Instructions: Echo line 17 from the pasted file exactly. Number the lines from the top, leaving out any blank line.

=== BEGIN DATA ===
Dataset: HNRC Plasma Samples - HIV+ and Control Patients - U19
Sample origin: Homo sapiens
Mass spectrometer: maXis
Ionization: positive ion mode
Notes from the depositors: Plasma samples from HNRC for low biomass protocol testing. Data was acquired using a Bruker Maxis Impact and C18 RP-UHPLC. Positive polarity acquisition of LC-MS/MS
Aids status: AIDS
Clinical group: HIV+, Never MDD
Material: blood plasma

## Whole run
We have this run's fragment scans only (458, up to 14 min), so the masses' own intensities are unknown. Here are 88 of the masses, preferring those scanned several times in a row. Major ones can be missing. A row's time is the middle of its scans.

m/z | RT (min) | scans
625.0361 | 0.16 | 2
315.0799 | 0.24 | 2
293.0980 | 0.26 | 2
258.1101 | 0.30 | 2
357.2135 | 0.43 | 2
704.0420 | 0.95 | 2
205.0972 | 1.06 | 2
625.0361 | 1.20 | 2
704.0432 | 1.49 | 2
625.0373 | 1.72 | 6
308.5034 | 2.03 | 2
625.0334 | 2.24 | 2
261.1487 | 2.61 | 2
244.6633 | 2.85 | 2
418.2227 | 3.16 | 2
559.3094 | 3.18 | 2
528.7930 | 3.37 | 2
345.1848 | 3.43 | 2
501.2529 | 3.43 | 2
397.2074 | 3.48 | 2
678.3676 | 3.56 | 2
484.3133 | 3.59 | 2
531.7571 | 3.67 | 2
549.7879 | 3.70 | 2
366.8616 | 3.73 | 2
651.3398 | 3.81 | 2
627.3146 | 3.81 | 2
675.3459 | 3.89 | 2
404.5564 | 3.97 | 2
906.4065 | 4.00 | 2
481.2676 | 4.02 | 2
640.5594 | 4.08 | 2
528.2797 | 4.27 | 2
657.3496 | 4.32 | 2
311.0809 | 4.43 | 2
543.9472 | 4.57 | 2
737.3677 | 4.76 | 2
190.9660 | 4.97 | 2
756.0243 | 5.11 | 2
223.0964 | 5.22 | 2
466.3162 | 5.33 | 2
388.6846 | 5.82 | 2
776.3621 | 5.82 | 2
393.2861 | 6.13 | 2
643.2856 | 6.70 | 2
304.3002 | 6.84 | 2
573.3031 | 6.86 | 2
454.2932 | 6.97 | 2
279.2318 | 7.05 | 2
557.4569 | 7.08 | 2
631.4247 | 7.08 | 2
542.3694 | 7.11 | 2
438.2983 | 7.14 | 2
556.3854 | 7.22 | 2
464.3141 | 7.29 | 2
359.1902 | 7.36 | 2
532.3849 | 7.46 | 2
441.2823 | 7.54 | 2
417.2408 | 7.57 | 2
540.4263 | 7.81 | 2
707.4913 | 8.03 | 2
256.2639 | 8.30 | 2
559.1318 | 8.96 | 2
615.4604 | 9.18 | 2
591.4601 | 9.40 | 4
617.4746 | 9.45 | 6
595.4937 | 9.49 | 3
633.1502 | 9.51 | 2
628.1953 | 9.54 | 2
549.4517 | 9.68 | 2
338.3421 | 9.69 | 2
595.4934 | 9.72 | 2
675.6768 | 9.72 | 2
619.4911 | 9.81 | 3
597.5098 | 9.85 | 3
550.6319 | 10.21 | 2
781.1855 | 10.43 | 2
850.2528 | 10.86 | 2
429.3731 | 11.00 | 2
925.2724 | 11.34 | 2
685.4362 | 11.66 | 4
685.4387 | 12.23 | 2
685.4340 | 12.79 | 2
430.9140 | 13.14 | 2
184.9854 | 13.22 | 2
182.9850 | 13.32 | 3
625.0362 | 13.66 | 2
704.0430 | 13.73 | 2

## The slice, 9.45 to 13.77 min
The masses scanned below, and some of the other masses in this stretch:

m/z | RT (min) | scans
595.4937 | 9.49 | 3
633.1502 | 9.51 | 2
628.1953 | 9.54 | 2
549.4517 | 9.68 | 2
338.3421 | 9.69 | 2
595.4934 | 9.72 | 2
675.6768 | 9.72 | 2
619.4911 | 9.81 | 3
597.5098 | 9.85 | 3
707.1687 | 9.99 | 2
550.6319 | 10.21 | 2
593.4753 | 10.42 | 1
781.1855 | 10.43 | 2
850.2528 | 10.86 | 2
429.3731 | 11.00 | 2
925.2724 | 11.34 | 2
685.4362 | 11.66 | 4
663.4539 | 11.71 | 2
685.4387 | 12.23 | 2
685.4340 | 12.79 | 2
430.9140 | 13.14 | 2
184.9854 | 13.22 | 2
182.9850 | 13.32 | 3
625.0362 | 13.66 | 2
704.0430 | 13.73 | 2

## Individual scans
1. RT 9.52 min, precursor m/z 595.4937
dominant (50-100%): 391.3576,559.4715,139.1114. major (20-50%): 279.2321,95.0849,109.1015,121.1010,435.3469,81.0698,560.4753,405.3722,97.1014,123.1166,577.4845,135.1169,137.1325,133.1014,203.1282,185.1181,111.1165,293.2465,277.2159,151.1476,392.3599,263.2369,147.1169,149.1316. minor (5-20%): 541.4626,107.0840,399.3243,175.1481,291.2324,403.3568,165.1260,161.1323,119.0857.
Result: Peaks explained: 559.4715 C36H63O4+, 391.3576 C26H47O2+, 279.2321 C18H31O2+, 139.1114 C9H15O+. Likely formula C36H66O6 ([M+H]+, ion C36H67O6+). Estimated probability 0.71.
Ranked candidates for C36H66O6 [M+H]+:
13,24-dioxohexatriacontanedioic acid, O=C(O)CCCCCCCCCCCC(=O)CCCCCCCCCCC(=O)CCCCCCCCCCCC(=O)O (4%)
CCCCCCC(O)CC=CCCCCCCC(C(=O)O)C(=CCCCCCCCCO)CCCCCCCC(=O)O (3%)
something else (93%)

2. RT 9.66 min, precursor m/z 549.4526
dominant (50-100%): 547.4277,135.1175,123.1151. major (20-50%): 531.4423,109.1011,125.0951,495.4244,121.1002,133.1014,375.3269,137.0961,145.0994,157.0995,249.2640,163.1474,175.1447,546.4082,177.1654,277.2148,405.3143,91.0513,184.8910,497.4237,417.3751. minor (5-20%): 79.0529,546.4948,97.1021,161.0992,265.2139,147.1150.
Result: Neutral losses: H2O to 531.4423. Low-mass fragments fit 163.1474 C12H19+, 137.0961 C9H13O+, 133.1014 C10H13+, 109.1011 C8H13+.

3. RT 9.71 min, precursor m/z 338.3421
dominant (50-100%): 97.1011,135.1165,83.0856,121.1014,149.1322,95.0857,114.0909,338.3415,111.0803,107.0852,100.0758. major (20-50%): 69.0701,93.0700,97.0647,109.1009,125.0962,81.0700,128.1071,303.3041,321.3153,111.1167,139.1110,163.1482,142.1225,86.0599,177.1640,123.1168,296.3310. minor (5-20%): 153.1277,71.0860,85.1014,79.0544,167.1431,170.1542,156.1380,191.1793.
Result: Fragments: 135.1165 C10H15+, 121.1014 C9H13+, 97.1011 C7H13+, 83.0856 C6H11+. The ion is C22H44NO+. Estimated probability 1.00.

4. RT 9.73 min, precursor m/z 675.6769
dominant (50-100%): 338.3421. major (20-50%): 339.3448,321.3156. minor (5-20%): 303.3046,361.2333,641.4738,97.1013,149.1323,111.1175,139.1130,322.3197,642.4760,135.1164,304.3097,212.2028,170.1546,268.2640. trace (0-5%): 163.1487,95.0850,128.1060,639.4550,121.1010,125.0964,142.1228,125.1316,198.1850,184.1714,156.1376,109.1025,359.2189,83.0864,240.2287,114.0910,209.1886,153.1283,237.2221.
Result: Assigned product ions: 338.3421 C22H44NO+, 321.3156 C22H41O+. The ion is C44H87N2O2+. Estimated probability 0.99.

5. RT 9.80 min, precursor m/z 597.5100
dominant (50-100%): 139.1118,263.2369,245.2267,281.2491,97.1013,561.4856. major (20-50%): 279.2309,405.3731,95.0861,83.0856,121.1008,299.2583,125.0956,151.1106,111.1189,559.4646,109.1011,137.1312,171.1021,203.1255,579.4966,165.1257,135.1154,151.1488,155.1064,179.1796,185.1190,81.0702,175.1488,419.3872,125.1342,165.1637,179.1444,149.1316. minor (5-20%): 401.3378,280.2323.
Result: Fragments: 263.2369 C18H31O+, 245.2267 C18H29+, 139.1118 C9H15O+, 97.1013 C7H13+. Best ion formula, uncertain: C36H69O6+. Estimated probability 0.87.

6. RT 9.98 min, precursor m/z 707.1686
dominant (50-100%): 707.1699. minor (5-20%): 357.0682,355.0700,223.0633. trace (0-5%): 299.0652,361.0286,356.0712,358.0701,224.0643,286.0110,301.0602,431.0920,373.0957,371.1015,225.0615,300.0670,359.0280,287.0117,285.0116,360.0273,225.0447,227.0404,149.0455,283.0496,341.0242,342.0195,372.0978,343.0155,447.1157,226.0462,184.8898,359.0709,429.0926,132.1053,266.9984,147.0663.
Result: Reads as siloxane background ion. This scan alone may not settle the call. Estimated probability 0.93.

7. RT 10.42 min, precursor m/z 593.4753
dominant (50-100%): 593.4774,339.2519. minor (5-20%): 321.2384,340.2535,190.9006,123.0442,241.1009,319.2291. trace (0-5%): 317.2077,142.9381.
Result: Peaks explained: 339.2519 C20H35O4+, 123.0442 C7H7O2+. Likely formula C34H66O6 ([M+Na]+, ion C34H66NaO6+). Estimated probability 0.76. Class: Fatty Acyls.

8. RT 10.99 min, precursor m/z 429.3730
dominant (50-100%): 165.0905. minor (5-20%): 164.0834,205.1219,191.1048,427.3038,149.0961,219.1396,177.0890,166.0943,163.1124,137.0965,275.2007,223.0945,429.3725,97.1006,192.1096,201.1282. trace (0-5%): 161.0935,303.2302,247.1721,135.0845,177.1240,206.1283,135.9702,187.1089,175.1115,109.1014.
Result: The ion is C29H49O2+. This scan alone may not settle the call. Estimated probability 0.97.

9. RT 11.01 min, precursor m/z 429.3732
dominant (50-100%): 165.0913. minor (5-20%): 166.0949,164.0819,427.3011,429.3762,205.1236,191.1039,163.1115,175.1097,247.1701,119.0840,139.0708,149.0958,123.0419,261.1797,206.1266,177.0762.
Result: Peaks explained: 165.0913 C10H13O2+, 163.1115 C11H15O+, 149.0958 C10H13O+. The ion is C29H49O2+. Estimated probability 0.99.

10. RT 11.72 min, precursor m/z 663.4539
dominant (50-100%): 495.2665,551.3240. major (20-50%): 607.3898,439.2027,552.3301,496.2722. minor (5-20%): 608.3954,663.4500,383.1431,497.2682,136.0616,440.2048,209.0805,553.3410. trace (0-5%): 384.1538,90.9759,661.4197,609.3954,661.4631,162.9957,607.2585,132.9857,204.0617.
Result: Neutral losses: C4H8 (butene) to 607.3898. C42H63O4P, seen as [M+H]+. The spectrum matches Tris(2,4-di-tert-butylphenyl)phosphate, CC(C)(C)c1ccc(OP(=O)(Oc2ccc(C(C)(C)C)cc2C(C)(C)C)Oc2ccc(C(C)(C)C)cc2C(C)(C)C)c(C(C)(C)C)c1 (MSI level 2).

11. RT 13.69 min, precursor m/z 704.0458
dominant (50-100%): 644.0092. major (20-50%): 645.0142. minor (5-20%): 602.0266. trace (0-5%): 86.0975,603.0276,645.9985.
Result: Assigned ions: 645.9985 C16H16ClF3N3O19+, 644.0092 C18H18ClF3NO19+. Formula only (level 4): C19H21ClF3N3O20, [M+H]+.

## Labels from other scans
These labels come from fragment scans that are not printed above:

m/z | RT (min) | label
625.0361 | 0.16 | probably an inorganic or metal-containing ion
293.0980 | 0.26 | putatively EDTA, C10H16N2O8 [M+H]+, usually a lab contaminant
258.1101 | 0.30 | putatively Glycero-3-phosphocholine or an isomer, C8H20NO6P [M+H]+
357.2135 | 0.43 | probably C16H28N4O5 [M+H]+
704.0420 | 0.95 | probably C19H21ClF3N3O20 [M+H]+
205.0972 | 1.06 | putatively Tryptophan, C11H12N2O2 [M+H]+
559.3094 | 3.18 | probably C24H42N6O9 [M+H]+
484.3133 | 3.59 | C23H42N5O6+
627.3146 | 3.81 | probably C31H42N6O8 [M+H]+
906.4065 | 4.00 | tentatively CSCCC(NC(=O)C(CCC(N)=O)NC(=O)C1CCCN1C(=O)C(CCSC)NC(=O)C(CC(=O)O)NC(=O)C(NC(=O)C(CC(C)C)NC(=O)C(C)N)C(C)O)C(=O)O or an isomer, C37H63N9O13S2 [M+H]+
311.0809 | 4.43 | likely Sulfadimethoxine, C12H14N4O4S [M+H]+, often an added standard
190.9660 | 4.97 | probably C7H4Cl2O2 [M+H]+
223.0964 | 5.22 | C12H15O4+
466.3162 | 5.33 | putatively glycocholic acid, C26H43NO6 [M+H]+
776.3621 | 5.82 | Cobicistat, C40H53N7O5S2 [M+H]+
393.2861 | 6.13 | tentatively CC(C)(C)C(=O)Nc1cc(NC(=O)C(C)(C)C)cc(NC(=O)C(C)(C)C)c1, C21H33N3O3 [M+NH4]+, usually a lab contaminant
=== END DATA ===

704.0420 | 0.95 | 2